Dawn's picture

This ECG is from an 84-year-old man who experienced dizziness and a fall.  He was not injured in the fall.  In this ECG, we can clearly see regular P waves at about 110 per minute.  We also see wide QRS complexes at about 52 per minute.  There is AV  dissociation - there are no regular PR intervals, or even progressively-prolonging PR intervals.  The atrial and the ventricles are beating to separate rhythms.  What is interesting about this rhythm is the origin of the escape rhythm.  The wide complex suggests a ventricular focus and the rate suggests supraventricular origin.  Near the end of the ECG, the escape rhythm either fails or slows significantly.  To see the next 12-lead ECG for this patient, go to this LINK.

The second ECG makes it more clear that this is an idioventricular escape rhythm, but the morphology of the QRS complexes suggested that, even in the first ECG when the rate was faster.  There are several clues that this is probably ventricular, including a very "backward" axis with aVR being upright and II, III, and aVF all being negative.  Also, V6 is negative, and there is nearly precordial concordance:  all except V1 are negative.  The morphology of the QRS does not fit a diagnosis of either left bundle branch block OR right bundle branch block.  The evidence points to a ventricular origin for this escape rhythm, and the patient quickly goes on to slow down severely.  Ventricular escape rhythm strongly suggests a sub-Hisian location for the block, and they tend to be more life-threatening than supra-Hisian blocks.

The take-home clinical lesson here is to BE PREPARED for worsening of the rate whenever AV block is present, especially high-grade AV block or sub-Hisian block.  This ECG is a very good one for teaching students to "march out" P waves, and find "hidden" P waves.  We have included a marked copy of this ECG to indicate those P waves.

Thanks to Sebastian Garay for donating these ECGs.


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ekgpress@mac.com's picture

     Interesting ECG that explains the reasons for dizziness and the fall experienced by this unfortunate 84-year old man. As per Dawn  the diagnosis of at-the-least advanced AV block is obvious. I'll add a few comments.
  • I assess AV blocks in the same manner that I assess any other rhythm  by looking for "Ps, Qs & the 3 Rs" = P waves  QRS width  and Rate, Regularity and Relationship (between Ps & the QRS). This rhythm is no different.
  • The atrial rate is regular at ~ 110/minute (as per Dawn  with red vertical lines highlighting P waves in the lower tracing).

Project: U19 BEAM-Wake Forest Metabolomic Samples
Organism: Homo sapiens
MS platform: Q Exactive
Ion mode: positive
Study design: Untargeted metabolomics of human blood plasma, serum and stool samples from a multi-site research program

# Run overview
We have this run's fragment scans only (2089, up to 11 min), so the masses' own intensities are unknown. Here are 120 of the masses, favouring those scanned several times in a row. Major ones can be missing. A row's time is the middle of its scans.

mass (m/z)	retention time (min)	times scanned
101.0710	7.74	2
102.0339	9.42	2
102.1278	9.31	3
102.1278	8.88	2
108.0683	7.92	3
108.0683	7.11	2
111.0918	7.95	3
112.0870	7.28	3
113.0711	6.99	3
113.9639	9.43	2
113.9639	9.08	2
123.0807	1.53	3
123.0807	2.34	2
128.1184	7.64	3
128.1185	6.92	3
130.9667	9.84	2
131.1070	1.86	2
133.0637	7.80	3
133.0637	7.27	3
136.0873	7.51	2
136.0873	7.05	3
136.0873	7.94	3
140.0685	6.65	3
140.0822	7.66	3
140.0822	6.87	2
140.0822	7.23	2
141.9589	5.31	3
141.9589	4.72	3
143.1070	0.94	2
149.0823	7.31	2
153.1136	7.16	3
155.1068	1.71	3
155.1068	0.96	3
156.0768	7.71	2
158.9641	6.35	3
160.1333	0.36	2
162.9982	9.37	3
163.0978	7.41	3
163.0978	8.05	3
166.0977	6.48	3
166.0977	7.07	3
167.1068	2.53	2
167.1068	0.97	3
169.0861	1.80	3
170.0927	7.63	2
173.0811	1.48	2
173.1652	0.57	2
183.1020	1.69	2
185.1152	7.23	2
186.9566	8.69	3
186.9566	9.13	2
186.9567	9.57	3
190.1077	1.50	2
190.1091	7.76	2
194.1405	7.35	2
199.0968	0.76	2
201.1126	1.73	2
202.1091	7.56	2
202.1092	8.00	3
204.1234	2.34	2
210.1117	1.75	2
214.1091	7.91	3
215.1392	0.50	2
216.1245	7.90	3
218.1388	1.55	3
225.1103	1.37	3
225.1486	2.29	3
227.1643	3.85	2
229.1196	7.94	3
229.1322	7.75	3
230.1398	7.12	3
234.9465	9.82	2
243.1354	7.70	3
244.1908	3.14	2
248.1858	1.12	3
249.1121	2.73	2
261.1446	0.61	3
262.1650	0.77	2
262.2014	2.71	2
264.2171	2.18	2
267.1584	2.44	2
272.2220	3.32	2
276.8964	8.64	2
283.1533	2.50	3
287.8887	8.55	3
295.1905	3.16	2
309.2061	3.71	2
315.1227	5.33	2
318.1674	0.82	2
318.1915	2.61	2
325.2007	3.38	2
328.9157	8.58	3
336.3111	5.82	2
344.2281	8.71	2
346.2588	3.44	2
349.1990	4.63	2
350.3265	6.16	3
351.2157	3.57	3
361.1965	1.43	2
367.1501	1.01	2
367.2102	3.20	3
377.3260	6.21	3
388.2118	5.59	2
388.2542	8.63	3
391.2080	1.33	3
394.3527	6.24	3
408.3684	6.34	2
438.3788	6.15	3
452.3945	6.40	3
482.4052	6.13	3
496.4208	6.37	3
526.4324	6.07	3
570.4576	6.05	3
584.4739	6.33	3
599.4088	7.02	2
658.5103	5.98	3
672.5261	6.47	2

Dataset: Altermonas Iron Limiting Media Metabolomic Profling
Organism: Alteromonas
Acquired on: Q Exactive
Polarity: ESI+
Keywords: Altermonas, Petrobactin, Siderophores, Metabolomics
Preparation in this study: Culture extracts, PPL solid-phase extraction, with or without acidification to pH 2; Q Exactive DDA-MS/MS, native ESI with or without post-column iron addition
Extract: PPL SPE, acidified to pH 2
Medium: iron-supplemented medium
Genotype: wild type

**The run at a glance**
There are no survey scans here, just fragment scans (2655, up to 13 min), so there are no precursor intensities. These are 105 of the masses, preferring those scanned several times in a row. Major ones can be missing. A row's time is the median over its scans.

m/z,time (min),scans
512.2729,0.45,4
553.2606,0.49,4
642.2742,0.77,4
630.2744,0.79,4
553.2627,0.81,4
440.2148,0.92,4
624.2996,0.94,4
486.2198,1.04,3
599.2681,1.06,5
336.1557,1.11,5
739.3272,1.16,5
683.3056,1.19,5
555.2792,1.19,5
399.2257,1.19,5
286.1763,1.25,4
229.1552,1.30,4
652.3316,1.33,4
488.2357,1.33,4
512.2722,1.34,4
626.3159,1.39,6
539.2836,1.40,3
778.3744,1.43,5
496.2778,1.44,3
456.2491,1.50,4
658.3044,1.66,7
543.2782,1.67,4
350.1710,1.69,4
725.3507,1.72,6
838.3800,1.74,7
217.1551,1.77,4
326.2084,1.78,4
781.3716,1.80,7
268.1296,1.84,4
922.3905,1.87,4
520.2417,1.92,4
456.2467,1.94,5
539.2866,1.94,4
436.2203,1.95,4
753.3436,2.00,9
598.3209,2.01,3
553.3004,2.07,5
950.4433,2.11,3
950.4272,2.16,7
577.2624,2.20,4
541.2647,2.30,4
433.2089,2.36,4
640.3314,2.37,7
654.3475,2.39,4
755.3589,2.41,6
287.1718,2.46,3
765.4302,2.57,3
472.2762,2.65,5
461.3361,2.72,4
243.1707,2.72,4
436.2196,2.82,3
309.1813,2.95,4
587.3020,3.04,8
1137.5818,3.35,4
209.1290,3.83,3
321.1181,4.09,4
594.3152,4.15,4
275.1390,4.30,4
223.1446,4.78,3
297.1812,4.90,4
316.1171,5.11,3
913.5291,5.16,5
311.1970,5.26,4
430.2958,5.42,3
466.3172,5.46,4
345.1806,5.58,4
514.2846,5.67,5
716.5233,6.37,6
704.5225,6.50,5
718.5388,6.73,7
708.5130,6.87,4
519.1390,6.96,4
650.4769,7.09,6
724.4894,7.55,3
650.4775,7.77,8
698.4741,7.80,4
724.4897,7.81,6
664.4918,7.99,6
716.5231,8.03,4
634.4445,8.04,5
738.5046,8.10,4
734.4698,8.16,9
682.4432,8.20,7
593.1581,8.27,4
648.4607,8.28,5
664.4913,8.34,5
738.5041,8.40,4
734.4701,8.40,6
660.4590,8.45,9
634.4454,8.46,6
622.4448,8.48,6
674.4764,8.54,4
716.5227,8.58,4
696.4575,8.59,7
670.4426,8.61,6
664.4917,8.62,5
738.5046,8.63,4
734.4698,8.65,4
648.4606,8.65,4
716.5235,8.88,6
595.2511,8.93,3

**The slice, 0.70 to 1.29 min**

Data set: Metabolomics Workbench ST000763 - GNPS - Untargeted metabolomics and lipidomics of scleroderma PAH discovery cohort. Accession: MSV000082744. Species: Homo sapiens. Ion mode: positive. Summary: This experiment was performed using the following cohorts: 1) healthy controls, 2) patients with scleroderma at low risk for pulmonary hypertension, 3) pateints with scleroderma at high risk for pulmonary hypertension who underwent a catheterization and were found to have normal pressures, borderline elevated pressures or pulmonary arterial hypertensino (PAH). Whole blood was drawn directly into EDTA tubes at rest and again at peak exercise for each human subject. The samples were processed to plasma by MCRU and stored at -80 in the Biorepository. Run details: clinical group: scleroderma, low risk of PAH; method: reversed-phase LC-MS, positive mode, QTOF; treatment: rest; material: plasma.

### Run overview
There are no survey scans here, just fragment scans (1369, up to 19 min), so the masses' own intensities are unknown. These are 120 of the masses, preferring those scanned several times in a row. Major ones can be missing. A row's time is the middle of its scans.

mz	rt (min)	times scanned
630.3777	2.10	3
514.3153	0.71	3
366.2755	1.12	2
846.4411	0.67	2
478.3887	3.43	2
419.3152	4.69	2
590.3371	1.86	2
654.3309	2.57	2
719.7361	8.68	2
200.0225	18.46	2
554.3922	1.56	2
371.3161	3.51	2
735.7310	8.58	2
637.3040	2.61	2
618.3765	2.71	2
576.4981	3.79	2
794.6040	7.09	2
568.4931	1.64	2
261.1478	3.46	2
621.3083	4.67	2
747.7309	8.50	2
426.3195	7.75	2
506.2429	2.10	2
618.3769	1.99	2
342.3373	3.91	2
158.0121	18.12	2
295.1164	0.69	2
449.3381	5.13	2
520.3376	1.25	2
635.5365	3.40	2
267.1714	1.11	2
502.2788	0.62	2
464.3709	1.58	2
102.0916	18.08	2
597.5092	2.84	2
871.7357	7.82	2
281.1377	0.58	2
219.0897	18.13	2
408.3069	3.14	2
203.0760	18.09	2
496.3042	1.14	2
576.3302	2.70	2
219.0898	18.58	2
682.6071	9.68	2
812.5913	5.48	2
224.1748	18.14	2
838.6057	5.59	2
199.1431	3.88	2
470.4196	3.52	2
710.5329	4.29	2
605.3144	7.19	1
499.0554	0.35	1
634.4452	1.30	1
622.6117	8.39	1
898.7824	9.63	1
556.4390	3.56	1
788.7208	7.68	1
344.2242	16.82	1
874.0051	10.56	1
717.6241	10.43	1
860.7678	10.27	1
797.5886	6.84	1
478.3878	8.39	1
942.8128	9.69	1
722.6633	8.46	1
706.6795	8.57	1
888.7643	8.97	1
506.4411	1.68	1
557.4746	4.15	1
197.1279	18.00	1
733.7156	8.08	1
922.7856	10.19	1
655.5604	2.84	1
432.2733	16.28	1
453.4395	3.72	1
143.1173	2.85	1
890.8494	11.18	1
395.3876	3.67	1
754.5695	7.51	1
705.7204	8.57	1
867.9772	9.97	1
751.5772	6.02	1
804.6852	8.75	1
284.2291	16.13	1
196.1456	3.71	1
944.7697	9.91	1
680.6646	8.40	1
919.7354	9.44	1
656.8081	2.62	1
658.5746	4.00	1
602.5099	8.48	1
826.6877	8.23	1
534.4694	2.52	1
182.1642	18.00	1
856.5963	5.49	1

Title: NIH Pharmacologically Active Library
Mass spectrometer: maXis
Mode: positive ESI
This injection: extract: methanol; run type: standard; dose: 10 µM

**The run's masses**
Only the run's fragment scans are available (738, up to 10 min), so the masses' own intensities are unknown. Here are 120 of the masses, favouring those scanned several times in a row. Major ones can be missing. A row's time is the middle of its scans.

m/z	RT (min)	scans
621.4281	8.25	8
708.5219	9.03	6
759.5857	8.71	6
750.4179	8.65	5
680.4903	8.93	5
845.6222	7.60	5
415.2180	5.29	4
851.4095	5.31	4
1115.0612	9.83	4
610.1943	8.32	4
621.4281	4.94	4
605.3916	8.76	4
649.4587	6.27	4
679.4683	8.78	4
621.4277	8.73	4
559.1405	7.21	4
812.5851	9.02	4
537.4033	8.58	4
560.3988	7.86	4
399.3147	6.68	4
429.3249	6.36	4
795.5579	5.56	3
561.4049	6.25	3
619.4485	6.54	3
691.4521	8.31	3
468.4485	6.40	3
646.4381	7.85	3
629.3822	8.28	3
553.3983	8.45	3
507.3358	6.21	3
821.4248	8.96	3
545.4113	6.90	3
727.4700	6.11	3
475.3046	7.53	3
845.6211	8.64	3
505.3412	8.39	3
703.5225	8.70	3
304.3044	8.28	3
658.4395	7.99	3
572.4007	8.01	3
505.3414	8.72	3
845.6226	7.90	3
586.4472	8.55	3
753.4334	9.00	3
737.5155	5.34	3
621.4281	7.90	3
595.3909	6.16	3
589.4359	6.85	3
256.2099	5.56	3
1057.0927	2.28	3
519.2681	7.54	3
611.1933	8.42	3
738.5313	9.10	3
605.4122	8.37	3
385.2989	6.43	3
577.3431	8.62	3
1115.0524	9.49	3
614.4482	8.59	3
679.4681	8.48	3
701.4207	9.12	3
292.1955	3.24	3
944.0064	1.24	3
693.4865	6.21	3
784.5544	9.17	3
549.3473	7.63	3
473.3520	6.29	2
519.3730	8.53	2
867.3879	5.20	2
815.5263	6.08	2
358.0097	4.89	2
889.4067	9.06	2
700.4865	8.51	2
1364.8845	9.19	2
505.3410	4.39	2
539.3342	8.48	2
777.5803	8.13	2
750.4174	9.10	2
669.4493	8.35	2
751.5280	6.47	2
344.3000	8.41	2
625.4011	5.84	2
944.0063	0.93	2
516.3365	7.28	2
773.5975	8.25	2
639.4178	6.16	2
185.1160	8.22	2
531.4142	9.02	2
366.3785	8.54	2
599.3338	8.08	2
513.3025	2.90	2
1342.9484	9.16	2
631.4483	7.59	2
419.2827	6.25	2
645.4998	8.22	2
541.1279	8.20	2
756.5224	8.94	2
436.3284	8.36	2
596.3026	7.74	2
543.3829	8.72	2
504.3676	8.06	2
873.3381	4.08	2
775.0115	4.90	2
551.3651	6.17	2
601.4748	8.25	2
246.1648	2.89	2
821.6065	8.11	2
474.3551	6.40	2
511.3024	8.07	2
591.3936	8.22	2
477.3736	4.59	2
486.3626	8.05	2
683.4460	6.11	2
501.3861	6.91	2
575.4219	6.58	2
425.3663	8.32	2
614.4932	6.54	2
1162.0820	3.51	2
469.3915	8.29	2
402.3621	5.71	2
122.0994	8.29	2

• The QRS is wide. Ventricular etiology should be assumed unless proven otherwise. QRS morphology totally supports this  as the qR in V1 is not a typical RBBB morphology (ie, no rSR' with taller right rabbit ear the axis is unusual and indeterminate  and the QRS is virtually al negative in V6. This is simply AIVR (Accelerated IdioVentricular Rhythm) = a slightly faster-than-anticipated ventricular escape reason.
  • The initial portion of this 12-lead looks to be obvious 3rd degree AV block (up to beat #6)  as there is complete AV dissociation up to this point with P waves having no relationship to the QRS. Most of the time with 3rd degree  the ventricular rate is regular (or at least fairly regular and that is what we see for these first 6 beats with certain P waves failing to conduct despite seemingly having adequate opportunity to do.
  • Things academically become a little less clear after the 6th beat  as it looks like the PR interval MIGHT be the same for beats #6,7,8 .... Making it more difficult to tell is the unfortunate lack of a long lead II rhythm strip  so I'm just not sure if the PR interval is or is not the same for these 3 beats. If it was  then we have Mobitz II rather than 3rd degree AV block toward the end of this tracing (which finishes with 4 consecutive nonconducted P waves). If on the other hand, the PR interval does continue to change some  then we just have a period of ventricular standstill (that we don't know for how long this lasts given termination of the tracing with a series of nonconducted P waves). Clinically  it does NOT matter of course since the "theme" is at-the-very-least high-grade AV block that is symptomatic and requires pacing.
  • MY GUESS  given the link that Dawn provides to the follow-up tracing  is that there was ventricular standstill with disappearance of this accelerated ventricular pacemaker. NOTE how QRS morphology in lead I especially of the follow-up tracing is different  suggesting there is now a slower ventricular escape focus that has replaced the AIVR focus that failed. Hopefully a pacer was placed before this 2nd focus also failed ....

NOTE: We review the Basics of AV Block in a 50-minute Video (GO TO www.avblockecg.com ).

  • CLICK HERE — to download a pdf on the Basics of AV Block (excerpted from my ECG-2014-ePub).
  • This case is linked to my ECG Blog #104.

Ken Grauer, MD  www.kg-ekgpress.com   [email protected] 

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